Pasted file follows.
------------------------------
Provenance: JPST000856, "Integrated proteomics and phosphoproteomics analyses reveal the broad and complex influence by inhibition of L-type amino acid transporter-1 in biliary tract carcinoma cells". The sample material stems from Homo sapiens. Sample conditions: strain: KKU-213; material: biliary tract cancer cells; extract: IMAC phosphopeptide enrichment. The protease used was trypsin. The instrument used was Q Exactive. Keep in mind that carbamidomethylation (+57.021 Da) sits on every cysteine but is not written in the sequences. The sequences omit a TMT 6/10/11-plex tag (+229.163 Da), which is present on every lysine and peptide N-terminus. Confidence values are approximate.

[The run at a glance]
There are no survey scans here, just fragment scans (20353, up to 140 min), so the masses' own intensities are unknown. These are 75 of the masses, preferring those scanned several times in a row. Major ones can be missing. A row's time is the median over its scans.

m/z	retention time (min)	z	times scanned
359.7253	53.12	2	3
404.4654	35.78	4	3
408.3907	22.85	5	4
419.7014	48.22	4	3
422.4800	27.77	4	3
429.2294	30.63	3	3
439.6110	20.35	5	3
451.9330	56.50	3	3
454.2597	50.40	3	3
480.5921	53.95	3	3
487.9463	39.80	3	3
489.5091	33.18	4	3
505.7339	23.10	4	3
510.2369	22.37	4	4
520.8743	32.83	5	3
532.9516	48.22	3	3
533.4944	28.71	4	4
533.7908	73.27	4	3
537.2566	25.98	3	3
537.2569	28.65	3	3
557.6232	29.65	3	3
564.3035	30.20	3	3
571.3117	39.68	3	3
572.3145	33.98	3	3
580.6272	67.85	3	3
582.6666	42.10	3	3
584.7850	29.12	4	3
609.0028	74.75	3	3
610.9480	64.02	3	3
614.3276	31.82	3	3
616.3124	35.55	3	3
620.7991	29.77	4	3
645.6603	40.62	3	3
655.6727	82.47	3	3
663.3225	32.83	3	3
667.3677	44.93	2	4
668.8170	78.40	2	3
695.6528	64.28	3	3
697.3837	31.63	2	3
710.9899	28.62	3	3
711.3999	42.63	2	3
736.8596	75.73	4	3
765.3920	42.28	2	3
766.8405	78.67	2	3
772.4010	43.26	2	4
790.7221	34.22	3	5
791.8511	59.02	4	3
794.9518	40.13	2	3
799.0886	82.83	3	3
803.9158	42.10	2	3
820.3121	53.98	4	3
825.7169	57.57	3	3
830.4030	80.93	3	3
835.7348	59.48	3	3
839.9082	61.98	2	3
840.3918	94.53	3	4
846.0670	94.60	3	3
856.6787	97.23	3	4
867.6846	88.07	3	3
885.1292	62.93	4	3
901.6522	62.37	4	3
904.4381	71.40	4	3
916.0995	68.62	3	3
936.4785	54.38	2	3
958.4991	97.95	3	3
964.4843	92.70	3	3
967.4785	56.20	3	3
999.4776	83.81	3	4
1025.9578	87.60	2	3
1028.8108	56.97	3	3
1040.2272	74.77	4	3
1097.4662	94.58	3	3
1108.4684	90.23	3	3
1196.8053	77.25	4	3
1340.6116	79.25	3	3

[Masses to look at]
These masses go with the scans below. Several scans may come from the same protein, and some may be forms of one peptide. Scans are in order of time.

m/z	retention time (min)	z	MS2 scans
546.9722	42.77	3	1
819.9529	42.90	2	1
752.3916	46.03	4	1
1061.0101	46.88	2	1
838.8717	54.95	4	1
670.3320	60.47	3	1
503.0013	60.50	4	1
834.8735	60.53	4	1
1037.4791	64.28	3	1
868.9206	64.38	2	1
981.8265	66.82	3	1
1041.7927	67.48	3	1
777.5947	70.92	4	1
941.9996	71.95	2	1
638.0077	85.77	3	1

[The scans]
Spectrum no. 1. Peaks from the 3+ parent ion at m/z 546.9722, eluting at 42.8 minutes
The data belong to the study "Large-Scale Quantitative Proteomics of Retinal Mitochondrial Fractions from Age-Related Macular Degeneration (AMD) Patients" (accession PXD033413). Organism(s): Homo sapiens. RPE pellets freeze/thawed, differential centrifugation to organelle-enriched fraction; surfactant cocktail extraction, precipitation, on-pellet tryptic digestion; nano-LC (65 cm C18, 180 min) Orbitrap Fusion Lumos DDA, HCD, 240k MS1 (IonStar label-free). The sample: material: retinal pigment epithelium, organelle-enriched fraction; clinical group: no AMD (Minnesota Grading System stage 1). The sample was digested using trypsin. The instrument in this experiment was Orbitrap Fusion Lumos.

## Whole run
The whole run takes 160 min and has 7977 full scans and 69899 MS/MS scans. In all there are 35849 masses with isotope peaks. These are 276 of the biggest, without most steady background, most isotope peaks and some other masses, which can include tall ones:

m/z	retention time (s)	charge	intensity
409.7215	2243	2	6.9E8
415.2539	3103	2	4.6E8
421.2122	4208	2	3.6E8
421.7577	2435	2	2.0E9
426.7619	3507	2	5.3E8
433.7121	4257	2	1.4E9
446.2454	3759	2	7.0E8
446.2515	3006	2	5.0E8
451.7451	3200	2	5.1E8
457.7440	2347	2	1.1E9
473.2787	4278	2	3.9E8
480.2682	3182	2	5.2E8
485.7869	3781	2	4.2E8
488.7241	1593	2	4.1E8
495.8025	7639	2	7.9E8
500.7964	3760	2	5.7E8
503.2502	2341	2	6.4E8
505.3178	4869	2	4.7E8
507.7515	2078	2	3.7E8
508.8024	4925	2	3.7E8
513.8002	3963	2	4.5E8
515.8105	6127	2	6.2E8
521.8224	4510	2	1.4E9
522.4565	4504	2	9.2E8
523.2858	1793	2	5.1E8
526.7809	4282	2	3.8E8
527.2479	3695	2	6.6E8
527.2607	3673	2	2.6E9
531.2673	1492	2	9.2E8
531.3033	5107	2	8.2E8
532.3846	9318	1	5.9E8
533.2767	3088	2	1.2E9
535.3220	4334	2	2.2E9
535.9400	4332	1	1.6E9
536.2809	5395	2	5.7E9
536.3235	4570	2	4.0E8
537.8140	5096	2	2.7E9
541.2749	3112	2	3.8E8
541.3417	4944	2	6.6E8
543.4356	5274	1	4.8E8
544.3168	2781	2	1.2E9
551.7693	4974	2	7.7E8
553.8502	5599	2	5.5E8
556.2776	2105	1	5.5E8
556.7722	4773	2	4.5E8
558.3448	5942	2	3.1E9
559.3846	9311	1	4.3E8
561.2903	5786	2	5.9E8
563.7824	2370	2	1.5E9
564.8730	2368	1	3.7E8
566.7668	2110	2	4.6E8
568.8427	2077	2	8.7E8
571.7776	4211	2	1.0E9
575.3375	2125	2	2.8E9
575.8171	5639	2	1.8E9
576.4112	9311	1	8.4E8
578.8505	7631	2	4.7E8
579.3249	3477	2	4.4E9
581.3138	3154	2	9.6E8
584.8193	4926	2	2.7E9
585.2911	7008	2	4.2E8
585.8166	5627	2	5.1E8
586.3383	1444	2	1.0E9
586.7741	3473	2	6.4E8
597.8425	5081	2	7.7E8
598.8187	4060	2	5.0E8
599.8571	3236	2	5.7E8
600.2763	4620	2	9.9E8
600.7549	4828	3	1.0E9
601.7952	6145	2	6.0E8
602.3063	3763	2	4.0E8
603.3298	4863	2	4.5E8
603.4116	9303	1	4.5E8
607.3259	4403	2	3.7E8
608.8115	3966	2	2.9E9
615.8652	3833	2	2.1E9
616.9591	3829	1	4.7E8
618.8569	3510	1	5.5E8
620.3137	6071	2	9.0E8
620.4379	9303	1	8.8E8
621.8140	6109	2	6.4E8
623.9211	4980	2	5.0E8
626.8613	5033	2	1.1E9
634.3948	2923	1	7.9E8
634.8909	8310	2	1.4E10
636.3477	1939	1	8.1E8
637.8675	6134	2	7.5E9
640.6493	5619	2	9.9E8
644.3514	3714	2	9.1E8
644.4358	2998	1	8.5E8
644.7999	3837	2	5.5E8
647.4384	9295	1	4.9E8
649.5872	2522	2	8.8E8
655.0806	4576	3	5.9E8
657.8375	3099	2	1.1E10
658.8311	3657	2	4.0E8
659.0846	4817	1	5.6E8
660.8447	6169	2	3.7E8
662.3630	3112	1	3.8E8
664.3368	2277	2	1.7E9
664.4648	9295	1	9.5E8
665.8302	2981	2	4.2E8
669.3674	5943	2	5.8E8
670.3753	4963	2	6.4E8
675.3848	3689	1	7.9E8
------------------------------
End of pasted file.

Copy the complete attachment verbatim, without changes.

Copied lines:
Provenance: JPST000856, "Integrated proteomics and phosphoproteomics analyses reveal the broad and complex influence by inhibition of L-type amino acid transporter-1 in biliary tract carcinoma cells". The sample material stems from Homo sapiens. Sample conditions: strain: KKU-213; material: biliary tract cancer cells; extract: IMAC phosphopeptide enrichment. The protease used was trypsin. The instrument used was Q Exactive. Keep in mind that carbamidomethylation (+57.021 Da) sits on every cysteine but is not written in the sequences. The sequences omit a TMT 6/10/11-plex tag (+229.163 Da), which is present on every lysine and peptide N-terminus. Confidence values are approximate.

[The run at a glance]
There are no survey scans here, just fragment scans (20353, up to 140 min), so the masses' own intensities are unknown. These are 75 of the masses, preferring those scanned several times in a row. Major ones can be missing. A row's time is the median over its scans.

m/z	retention time (min)	z	times scanned
359.7253	53.12	2	3
404.4654	35.78	4	3
408.3907	22.85	5	4
419.7014	48.22	4	3
422.4800	27.77	4	3
429.2294	30.63	3	3
439.6110	20.35	5	3
451.9330	56.50	3	3
454.2597	50.40	3	3
480.5921	53.95	3	3
487.9463	39.80	3	3
489.5091	33.18	4	3
505.7339	23.10	4	3
510.2369	22.37	4	4
520.8743	32.83	5	3
532.9516	48.22	3	3
533.4944	28.71	4	4
533.7908	73.27	4	3
537.2566	25.98	3	3
537.2569	28.65	3	3
557.6232	29.65	3	3
564.3035	30.20	3	3
571.3117	39.68	3	3
572.3145	33.98	3	3
580.6272	67.85	3	3
582.6666	42.10	3	3
584.7850	29.12	4	3
609.0028	74.75	3	3
610.9480	64.02	3	3
614.3276	31.82	3	3
616.3124	35.55	3	3
620.7991	29.77	4	3
645.6603	40.62	3	3
655.6727	82.47	3	3
663.3225	32.83	3	3
667.3677	44.93	2	4
668.8170	78.40	2	3
695.6528	64.28	3	3
697.3837	31.63	2	3
710.9899	28.62	3	3
711.3999	42.63	2	3
736.8596	75.73	4	3
765.3920	42.28	2	3
766.8405	78.67	2	3
772.4010	43.26	2	4
790.7221	34.22	3	5
791.8511	59.02	4	3
794.9518	40.13	2	3
799.0886	82.83	3	3
803.9158	42.10	2	3
820.3121	53.98	4	3
825.7169	57.57	3	3
830.4030	80.93	3	3
835.7348	59.48	3	3
839.9082	61.98	2	3
840.3918	94.53	3	4
846.0670	94.60	3	3
856.6787	97.23	3	4
867.6846	88.07	3	3
885.1292	62.93	4	3
901.6522	62.37	4	3
904.4381	71.40	4	3
916.0995	68.62	3	3
936.4785	54.38	2	3
958.4991	97.95	3	3
964.4843	92.70	3	3
967.4785	56.20	3	3
999.4776	83.81	3	4
1025.9578	87.60	2	3
1028.8108	56.97	3	3
1040.2272	74.77	4	3
1097.4662	94.58	3	3
1108.4684	90.23	3	3
1196.8053	77.25	4	3
1340.6116	79.25	3	3

[Masses to look at]
These masses go with the scans below. Several scans may come from the same protein, and some may be forms of one peptide. Scans are in order of time.

m/z	retention time (min)	z	MS2 scans
546.9722	42.77	3	1
819.9529	42.90	2	1
752.3916	46.03	4	1
1061.0101	46.88	2	1
838.8717	54.95	4	1
670.3320	60.47	3	1
503.0013	60.50	4	1
834.8735	60.53	4	1
1037.4791	64.28	3	1
868.9206	64.38	2	1
981.8265	66.82	3	1
1041.7927	67.48	3	1
777.5947	70.92	4	1
941.9996	71.95	2	1
638.0077	85.77	3	1

[The scans]
Spectrum no. 1. Peaks from the 3+ parent ion at m/z 546.9722, eluting at 42.8 minutes
The data belong to the study "Large-Scale Quantitative Proteomics of Retinal Mitochondrial Fractions from Age-Related Macular Degeneration (AMD) Patients" (accession PXD033413). Organism(s): Homo sapiens. RPE pellets freeze/thawed, differential centrifugation to organelle-enriched fraction; surfactant cocktail extraction, precipitation, on-pellet tryptic digestion; nano-LC (65 cm C18, 180 min) Orbitrap Fusion Lumos DDA, HCD, 240k MS1 (IonStar label-free). The sample: material: retinal pigment epithelium, organelle-enriched fraction; clinical group: no AMD (Minnesota Grading System stage 1). The sample was digested using trypsin. The instrument in this experiment was Orbitrap Fusion Lumos.

## Whole run
The whole run takes 160 min and has 7977 full scans and 69899 MS/MS scans. In all there are 35849 masses with isotope peaks. These are 276 of the biggest, without most steady background, most isotope peaks and some other masses, which can include tall ones:

m/z	retention time (s)	charge	intensity
409.7215	2243	2	6.9E8
415.2539	3103	2	4.6E8
421.2122	4208	2	3.6E8
421.7577	2435	2	2.0E9
426.7619	3507	2	5.3E8
433.7121	4257	2	1.4E9
446.2454	3759	2	7.0E8
446.2515	3006	2	5.0E8
451.7451	3200	2	5.1E8
457.7440	2347	2	1.1E9
473.2787	4278	2	3.9E8
480.2682	3182	2	5.2E8
485.7869	3781	2	4.2E8
488.7241	1593	2	4.1E8
495.8025	7639	2	7.9E8
500.7964	3760	2	5.7E8
503.2502	2341	2	6.4E8
505.3178	4869	2	4.7E8
507.7515	2078	2	3.7E8
508.8024	4925	2	3.7E8
513.8002	3963	2	4.5E8
515.8105	6127	2	6.2E8
521.8224	4510	2	1.4E9
522.4565	4504	2	9.2E8
523.2858	1793	2	5.1E8
526.7809	4282	2	3.8E8
527.2479	3695	2	6.6E8
527.2607	3673	2	2.6E9
531.2673	1492	2	9.2E8
531.3033	5107	2	8.2E8
532.3846	9318	1	5.9E8
533.2767	3088	2	1.2E9
535.3220	4334	2	2.2E9
535.9400	4332	1	1.6E9
536.2809	5395	2	5.7E9
536.3235	4570	2	4.0E8
537.8140	5096	2	2.7E9
541.2749	3112	2	3.8E8
541.3417	4944	2	6.6E8
543.4356	5274	1	4.8E8
544.3168	2781	2	1.2E9
551.7693	4974	2	7.7E8
553.8502	5599	2	5.5E8
556.2776	2105	1	5.5E8
556.7722	4773	2	4.5E8
558.3448	5942	2	3.1E9
559.3846	9311	1	4.3E8
561.2903	5786	2	5.9E8
563.7824	2370	2	1.5E9
564.8730	2368	1	3.7E8
566.7668	2110	2	4.6E8
568.8427	2077	2	8.7E8
571.7776	4211	2	1.0E9
575.3375	2125	2	2.8E9
575.8171	5639	2	1.8E9
576.4112	9311	1	8.4E8
578.8505	7631	2	4.7E8
579.3249	3477	2	4.4E9
581.3138	3154	2	9.6E8
584.8193	4926	2	2.7E9
585.2911	7008	2	4.2E8
585.8166	5627	2	5.1E8
586.3383	1444	2	1.0E9
586.7741	3473	2	6.4E8
597.8425	5081	2	7.7E8
598.8187	4060	2	5.0E8
599.8571	3236	2	5.7E8
600.2763	4620	2	9.9E8
600.7549	4828	3	1.0E9
601.7952	6145	2	6.0E8
602.3063	3763	2	4.0E8
603.3298	4863	2	4.5E8
603.4116	9303	1	4.5E8
607.3259	4403	2	3.7E8
608.8115	3966	2	2.9E9
615.8652	3833	2	2.1E9
616.9591	3829	1	4.7E8
618.8569	3510	1	5.5E8
620.3137	6071	2	9.0E8
620.4379	9303	1	8.8E8
621.8140	6109	2	6.4E8
623.9211	4980	2	5.0E8
626.8613	5033	2	1.1E9
634.3948	2923	1	7.9E8
634.8909	8310	2	1.4E10
636.3477	1939	1	8.1E8
637.8675	6134	2	7.5E9
640.6493	5619	2	9.9E8
644.3514	3714	2	9.1E8
644.4358	2998	1	8.5E8
644.7999	3837	2	5.5E8
647.4384	9295	1	4.9E8
649.5872	2522	2	8.8E8
655.0806	4576	3	5.9E8
657.8375	3099	2	1.1E10
658.8311	3657	2	4.0E8
659.0846	4817	1	5.6E8
660.8447	6169	2	3.7E8
662.3630	3112	1	3.8E8
664.3368	2277	2	1.7E9
664.4648	9295	1	9.5E8
665.8302	2981	2	4.2E8
669.3674	5943	2	5.8E8
670.3753	4963	2	6.4E8
675.3848	3689	1	7.9E8